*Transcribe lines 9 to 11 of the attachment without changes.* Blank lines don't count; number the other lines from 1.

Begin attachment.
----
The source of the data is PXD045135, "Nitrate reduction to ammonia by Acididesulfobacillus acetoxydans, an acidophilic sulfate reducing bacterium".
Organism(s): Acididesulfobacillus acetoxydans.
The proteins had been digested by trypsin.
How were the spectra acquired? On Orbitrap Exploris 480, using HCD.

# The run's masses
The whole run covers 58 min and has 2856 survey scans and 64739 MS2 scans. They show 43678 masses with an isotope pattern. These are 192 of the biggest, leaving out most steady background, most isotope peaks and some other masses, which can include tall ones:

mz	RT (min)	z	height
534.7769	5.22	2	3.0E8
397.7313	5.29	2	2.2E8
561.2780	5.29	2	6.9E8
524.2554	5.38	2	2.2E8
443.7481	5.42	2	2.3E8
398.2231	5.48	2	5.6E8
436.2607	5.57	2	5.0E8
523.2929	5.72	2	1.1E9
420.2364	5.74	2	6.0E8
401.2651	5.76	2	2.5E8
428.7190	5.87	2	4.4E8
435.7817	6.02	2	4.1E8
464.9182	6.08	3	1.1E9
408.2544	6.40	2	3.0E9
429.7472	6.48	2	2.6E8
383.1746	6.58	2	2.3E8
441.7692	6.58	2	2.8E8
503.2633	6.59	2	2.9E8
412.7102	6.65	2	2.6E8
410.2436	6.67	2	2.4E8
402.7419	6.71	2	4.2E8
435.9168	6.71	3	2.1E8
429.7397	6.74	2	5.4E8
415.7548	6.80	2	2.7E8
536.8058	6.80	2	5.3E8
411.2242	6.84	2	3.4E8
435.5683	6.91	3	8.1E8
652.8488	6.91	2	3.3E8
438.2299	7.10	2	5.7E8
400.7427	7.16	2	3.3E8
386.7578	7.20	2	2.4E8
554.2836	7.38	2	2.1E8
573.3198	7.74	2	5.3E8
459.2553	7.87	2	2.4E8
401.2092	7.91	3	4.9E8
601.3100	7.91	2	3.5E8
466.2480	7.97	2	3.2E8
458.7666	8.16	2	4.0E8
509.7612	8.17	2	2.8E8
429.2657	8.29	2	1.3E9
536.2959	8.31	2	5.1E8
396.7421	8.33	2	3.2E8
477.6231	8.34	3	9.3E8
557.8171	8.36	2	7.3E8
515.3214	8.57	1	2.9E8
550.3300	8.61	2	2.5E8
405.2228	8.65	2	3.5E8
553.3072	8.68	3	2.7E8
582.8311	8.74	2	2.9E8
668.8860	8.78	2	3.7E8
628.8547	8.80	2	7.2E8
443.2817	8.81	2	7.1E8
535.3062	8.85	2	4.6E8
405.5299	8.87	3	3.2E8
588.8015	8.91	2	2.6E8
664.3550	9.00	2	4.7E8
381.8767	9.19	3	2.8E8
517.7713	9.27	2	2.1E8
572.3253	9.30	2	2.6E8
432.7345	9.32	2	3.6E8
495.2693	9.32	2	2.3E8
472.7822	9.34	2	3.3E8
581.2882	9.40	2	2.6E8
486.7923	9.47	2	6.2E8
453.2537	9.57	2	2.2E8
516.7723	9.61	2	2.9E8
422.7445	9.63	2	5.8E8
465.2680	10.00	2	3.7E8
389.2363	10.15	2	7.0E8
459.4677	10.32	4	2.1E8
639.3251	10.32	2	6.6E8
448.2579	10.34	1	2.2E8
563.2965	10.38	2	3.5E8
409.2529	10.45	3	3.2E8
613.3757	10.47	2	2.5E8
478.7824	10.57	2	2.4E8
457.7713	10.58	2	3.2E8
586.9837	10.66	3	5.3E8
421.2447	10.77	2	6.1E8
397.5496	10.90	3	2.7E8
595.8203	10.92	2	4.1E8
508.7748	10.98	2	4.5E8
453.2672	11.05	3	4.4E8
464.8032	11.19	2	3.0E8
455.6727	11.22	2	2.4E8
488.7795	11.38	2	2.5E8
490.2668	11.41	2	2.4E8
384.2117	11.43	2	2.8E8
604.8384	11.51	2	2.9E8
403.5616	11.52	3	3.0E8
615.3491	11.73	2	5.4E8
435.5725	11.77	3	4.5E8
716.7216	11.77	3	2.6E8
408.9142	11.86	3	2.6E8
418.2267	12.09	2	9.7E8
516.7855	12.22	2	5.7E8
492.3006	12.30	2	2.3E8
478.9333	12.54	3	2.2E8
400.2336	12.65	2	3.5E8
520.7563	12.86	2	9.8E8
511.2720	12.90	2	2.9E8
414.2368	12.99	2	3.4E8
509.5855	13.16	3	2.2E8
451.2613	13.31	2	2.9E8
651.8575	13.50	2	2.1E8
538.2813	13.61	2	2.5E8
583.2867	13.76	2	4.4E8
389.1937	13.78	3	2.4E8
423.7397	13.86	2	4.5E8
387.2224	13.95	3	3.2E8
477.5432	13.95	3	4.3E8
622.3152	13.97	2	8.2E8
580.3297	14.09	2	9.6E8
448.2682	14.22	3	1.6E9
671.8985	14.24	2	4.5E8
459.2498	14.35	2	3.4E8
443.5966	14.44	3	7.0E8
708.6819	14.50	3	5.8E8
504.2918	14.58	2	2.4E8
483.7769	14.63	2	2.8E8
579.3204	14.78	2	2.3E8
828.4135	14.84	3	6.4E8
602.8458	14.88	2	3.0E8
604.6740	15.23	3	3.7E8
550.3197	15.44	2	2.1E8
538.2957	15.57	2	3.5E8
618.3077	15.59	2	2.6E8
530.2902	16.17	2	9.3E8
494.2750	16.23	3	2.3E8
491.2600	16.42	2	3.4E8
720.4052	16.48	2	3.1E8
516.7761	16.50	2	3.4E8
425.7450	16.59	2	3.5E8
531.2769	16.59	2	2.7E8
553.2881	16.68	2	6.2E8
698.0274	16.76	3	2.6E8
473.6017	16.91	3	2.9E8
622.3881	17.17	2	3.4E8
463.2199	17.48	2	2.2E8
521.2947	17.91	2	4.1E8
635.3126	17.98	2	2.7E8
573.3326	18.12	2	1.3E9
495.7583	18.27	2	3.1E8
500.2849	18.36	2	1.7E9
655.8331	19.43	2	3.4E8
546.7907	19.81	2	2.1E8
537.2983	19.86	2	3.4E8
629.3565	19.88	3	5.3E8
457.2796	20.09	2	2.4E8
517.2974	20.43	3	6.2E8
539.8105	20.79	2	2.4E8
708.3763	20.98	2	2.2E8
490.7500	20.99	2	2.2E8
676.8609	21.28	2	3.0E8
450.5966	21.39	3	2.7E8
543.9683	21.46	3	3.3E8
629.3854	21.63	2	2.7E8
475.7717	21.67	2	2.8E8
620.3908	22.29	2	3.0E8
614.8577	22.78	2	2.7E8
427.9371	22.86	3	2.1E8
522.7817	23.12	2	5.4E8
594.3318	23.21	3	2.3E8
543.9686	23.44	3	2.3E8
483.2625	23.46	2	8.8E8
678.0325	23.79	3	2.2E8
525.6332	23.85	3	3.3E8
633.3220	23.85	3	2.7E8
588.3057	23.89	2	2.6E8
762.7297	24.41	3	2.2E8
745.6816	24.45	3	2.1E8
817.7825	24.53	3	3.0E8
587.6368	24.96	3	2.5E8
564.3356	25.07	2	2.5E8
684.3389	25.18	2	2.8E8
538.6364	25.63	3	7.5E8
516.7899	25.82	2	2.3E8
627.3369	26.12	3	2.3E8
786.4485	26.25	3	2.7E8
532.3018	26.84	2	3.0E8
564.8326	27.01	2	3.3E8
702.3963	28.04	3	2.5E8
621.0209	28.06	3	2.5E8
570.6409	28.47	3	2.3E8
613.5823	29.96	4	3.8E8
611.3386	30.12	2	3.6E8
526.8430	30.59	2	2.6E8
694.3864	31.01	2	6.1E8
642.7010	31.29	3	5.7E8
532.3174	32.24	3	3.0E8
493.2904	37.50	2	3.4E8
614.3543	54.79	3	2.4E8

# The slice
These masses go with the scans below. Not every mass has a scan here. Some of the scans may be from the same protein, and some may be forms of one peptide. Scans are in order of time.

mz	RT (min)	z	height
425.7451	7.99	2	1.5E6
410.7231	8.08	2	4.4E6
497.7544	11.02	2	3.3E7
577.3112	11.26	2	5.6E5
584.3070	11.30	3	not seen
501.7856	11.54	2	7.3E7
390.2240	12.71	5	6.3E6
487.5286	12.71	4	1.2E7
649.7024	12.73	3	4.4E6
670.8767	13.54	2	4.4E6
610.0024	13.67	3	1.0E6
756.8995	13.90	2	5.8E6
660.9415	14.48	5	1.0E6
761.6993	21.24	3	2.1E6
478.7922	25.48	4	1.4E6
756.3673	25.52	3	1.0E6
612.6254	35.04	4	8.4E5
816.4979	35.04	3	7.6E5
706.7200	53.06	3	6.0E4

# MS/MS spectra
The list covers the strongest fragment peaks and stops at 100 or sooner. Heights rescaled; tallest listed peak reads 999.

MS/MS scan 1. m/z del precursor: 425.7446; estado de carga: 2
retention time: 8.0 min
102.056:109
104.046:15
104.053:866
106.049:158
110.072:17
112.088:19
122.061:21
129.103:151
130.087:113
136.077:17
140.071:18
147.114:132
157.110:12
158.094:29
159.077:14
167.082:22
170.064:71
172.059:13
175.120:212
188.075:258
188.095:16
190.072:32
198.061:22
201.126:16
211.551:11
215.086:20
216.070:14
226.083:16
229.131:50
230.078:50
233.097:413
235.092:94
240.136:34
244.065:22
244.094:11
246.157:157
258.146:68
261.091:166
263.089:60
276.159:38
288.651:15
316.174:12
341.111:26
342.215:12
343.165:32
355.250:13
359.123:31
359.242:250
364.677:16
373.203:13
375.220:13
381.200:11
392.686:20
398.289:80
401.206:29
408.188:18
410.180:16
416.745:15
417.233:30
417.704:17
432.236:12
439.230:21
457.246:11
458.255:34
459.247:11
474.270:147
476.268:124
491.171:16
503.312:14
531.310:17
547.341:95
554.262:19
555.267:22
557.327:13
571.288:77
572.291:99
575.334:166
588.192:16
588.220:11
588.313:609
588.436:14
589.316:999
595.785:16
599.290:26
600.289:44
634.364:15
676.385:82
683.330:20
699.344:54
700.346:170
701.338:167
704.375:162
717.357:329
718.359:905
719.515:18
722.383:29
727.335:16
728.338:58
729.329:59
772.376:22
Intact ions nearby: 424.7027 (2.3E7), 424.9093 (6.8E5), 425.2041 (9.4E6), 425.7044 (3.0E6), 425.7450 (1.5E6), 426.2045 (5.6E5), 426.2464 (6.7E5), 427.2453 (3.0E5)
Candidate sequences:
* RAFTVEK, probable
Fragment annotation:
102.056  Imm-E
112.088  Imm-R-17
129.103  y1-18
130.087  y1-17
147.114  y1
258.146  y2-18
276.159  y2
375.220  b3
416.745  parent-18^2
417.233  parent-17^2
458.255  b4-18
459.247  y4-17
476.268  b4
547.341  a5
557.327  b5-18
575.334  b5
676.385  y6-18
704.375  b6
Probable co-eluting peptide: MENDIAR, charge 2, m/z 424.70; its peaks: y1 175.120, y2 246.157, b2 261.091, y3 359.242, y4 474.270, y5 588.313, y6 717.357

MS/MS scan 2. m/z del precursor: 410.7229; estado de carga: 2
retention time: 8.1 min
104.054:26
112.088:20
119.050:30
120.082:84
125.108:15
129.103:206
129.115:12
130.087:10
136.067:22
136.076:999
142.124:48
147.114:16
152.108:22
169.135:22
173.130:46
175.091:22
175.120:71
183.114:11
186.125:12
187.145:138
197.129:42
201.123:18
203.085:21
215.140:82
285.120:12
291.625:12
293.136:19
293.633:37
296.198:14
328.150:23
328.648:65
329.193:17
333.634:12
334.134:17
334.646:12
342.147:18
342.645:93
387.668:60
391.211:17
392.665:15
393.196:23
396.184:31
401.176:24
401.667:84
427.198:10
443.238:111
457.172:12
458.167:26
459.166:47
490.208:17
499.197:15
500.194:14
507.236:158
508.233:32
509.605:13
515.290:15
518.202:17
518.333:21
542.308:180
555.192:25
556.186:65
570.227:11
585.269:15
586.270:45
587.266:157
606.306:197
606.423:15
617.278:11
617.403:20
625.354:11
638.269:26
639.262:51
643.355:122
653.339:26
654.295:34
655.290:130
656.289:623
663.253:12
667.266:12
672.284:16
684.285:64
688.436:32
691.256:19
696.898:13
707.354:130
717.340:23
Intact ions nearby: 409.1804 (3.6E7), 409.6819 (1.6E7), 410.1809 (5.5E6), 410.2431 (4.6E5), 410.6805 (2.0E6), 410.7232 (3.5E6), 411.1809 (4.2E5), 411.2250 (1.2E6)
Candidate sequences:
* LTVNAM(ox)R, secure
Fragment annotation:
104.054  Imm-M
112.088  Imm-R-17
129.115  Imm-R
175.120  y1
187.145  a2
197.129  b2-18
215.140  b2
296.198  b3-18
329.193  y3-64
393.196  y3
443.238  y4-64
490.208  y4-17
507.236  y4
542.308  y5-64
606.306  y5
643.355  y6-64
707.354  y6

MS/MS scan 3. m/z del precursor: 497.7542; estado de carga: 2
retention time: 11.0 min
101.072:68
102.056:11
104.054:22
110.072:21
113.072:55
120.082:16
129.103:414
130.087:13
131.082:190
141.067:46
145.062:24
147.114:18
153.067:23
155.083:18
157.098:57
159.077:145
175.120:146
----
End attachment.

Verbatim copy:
397.7313	5.29	2	2.2E8
561.2780	5.29	2	6.9E8
524.2554	5.38	2	2.2E8